Global cooling was once a worry to many. Top climate specialists and environmental activists predicted that “global cooling trends” observed between WWII and 1970 would result in a world “eleven degrees colder in the year 2000 – about twice what it would take to put us into an ice age.” Bitter winters and floods from “delayed typhoons” would trigger massive drops in food production, followed by widespread famine.

Yep, never happened.

I could offer hundreds of other dire climate change predictions from the past going back to the 1940s, but you get the point. In each case, claims of impending environmental disaster from climate change, backed by allegedly irrefutable scientific data never happened. Yet policymakers were encouraged to act before it was “too late.” Here is the truth. Environmental and climate change activists have an agenda. They want more government control of every facet of life, and generating widespread panic about the environment is a way to get more government control. Just look what’s happening in our country today. More government means less freedom and higher prices for everything we buy and need to sustain life. No matter where you stand on the environment and climate change you need to understand that the technology needed for a responsible transition from fossil fuels to greener forms of energy is at least 30-50 years away from development. Yet Biden and his administration of ideologues are pressing forward with that irrational agenda right now. God help us. While these clowns hold power, inflation is here to stay so we will all enjoy watching our retirement savings lose value and we will be paying more for basic necessities like gasoline, food, clothing, and utilities. Think about that when the November 2022 elections roll around. It’s time to radically change the make up of the U. S. Congress. Big governments become fascist governments. It’s inevitable.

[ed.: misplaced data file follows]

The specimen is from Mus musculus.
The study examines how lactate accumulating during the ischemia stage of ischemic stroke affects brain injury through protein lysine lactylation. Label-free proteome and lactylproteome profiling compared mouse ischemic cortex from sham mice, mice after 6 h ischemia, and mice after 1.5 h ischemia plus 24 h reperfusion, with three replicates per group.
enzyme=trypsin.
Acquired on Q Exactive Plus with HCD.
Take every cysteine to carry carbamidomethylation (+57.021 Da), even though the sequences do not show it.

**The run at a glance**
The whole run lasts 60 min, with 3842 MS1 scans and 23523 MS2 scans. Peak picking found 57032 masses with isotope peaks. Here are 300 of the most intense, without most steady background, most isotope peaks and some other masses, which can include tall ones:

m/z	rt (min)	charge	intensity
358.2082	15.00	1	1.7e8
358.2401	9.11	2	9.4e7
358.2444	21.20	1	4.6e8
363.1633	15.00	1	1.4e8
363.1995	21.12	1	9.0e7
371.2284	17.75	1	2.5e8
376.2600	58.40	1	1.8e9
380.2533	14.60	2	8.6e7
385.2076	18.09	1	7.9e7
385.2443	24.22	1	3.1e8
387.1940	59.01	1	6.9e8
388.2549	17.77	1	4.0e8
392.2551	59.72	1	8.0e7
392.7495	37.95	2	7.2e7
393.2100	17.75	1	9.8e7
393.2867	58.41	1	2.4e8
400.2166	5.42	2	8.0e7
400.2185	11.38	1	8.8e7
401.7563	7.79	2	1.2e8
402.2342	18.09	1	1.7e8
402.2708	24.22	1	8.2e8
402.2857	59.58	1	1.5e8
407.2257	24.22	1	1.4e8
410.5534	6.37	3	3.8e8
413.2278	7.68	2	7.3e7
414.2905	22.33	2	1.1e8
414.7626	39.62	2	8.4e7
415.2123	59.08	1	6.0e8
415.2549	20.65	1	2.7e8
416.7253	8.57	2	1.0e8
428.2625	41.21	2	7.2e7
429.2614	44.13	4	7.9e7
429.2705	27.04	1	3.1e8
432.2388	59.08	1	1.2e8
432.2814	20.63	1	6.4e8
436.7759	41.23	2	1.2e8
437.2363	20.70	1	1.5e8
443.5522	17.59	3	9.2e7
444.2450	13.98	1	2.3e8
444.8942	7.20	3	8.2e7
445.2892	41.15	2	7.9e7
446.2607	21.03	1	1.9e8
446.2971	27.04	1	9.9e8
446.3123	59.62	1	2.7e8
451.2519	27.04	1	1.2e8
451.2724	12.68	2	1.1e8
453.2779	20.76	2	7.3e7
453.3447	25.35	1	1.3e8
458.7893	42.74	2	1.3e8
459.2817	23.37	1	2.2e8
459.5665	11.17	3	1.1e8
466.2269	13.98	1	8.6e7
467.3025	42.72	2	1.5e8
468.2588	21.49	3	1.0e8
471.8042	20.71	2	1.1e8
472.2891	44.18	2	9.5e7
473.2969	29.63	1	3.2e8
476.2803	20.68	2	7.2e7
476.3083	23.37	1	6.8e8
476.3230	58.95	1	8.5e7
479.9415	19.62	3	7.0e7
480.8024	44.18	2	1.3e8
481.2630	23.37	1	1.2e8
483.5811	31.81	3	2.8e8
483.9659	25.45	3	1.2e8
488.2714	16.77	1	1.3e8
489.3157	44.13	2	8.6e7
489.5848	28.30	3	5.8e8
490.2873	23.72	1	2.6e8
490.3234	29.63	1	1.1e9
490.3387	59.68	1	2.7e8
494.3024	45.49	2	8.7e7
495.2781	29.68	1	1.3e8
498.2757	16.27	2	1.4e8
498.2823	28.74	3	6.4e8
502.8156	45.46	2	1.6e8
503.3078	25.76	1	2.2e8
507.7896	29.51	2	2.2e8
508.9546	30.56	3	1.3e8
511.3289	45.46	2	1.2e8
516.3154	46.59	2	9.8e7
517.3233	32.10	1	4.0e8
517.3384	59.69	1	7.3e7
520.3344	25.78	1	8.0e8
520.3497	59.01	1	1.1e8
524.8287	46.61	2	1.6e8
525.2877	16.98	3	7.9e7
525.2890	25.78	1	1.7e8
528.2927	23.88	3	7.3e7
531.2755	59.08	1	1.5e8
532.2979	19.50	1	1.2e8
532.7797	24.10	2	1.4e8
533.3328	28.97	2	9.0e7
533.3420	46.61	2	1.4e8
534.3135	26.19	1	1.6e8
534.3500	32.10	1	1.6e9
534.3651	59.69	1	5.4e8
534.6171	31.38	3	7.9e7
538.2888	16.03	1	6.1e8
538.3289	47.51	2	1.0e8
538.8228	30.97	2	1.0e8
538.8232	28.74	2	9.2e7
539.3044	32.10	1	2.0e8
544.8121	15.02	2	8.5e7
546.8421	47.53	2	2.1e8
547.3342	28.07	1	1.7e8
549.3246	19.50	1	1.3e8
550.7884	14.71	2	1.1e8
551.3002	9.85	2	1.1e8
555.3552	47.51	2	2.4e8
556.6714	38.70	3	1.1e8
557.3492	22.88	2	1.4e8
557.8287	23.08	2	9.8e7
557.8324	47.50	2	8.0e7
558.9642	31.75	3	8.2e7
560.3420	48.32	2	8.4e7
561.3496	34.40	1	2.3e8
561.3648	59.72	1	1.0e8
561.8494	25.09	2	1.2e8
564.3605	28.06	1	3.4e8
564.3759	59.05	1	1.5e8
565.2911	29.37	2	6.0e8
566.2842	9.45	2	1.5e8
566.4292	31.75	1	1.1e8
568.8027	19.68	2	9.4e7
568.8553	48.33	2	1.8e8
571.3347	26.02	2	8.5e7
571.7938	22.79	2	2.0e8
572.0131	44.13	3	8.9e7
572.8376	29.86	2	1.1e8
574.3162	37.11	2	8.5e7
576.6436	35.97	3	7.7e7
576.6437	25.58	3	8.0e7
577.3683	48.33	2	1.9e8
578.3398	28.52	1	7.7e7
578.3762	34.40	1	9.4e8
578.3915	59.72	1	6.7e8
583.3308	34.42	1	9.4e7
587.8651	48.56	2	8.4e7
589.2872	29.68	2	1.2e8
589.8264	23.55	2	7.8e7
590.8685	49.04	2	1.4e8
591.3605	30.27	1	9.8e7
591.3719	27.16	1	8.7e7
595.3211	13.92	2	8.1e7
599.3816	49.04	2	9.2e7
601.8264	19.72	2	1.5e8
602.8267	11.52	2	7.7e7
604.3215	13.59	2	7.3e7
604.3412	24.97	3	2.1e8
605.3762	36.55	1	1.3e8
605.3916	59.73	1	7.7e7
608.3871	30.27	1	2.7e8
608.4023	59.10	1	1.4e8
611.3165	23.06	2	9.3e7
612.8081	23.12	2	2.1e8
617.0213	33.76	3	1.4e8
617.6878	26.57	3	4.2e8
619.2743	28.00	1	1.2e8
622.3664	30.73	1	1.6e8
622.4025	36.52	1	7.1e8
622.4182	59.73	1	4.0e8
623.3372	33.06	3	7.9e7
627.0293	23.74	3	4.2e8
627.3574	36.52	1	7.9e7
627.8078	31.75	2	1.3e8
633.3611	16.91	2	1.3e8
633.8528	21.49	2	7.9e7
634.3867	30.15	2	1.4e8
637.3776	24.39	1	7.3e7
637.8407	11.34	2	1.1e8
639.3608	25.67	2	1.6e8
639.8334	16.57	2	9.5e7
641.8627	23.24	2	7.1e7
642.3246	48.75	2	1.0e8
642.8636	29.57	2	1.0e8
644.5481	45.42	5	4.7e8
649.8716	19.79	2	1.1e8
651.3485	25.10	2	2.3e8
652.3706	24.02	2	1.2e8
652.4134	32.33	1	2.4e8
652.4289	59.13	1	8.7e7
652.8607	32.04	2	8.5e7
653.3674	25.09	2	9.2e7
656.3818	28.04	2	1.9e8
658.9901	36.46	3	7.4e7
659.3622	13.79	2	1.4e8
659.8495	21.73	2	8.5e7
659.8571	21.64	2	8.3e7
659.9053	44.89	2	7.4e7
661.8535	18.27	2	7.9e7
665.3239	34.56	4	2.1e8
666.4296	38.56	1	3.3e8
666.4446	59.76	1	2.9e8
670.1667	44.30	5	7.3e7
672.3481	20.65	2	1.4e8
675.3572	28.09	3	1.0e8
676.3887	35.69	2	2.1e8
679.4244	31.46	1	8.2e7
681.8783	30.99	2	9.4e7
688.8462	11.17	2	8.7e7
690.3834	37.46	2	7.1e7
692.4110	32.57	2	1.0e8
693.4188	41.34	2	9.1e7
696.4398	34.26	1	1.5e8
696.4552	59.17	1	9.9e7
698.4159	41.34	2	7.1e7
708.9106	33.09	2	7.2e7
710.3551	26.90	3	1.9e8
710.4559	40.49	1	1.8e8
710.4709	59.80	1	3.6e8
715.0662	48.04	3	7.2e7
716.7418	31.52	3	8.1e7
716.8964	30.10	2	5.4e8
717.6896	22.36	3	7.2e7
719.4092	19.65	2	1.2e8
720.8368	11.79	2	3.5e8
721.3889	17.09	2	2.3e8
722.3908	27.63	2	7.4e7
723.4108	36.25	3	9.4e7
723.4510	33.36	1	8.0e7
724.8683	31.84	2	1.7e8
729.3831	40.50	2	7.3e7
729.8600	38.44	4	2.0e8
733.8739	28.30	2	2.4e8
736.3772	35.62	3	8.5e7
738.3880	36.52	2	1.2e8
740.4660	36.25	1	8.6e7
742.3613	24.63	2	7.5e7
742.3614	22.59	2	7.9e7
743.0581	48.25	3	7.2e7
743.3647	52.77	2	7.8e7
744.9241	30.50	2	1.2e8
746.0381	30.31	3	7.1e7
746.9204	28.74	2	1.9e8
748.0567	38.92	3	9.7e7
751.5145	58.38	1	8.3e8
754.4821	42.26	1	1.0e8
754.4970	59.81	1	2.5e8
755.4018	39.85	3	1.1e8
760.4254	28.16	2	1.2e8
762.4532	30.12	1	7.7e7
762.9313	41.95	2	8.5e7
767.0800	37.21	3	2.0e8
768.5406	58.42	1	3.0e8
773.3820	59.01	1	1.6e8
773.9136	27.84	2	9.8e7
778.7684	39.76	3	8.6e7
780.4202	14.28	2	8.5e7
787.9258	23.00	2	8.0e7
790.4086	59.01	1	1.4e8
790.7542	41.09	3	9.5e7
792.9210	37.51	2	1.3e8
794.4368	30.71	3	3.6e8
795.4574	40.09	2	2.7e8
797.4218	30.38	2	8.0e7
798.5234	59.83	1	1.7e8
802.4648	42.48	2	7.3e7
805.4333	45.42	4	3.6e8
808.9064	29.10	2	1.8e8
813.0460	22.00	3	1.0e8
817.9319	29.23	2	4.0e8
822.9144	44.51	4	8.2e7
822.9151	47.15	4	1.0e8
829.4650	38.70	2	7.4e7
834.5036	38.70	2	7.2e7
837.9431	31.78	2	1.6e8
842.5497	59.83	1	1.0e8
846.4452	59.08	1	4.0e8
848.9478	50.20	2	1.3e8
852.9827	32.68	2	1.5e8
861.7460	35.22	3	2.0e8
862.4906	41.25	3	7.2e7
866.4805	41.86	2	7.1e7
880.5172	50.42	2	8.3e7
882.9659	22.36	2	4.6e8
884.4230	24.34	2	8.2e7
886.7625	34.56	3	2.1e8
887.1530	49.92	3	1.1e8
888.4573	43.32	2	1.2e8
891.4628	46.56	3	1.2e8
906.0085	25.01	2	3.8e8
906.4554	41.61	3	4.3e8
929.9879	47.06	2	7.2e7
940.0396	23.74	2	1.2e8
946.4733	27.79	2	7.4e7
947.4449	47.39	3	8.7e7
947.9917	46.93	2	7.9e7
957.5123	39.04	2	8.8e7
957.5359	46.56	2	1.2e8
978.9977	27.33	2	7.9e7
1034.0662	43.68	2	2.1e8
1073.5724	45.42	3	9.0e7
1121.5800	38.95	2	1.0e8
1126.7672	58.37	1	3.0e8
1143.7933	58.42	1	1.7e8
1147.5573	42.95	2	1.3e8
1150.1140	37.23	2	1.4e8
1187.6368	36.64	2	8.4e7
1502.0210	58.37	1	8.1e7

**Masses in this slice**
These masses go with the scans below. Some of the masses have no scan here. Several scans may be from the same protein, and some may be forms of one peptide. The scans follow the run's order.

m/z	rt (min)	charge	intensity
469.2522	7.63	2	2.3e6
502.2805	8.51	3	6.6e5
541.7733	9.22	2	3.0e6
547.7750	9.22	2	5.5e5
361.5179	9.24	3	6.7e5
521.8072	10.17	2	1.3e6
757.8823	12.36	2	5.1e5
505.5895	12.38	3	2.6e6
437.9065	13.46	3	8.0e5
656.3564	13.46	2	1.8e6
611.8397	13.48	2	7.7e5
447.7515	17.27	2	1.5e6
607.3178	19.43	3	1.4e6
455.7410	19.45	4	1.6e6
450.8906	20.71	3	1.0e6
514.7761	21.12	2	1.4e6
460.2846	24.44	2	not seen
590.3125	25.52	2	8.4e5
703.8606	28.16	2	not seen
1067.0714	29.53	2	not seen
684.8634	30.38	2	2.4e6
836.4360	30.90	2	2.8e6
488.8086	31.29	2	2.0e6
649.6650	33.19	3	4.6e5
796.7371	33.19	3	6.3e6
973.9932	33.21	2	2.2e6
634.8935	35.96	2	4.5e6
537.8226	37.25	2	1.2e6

Forgive me for the rant, and I’ll step off my soap box now and carry on.

In This Issue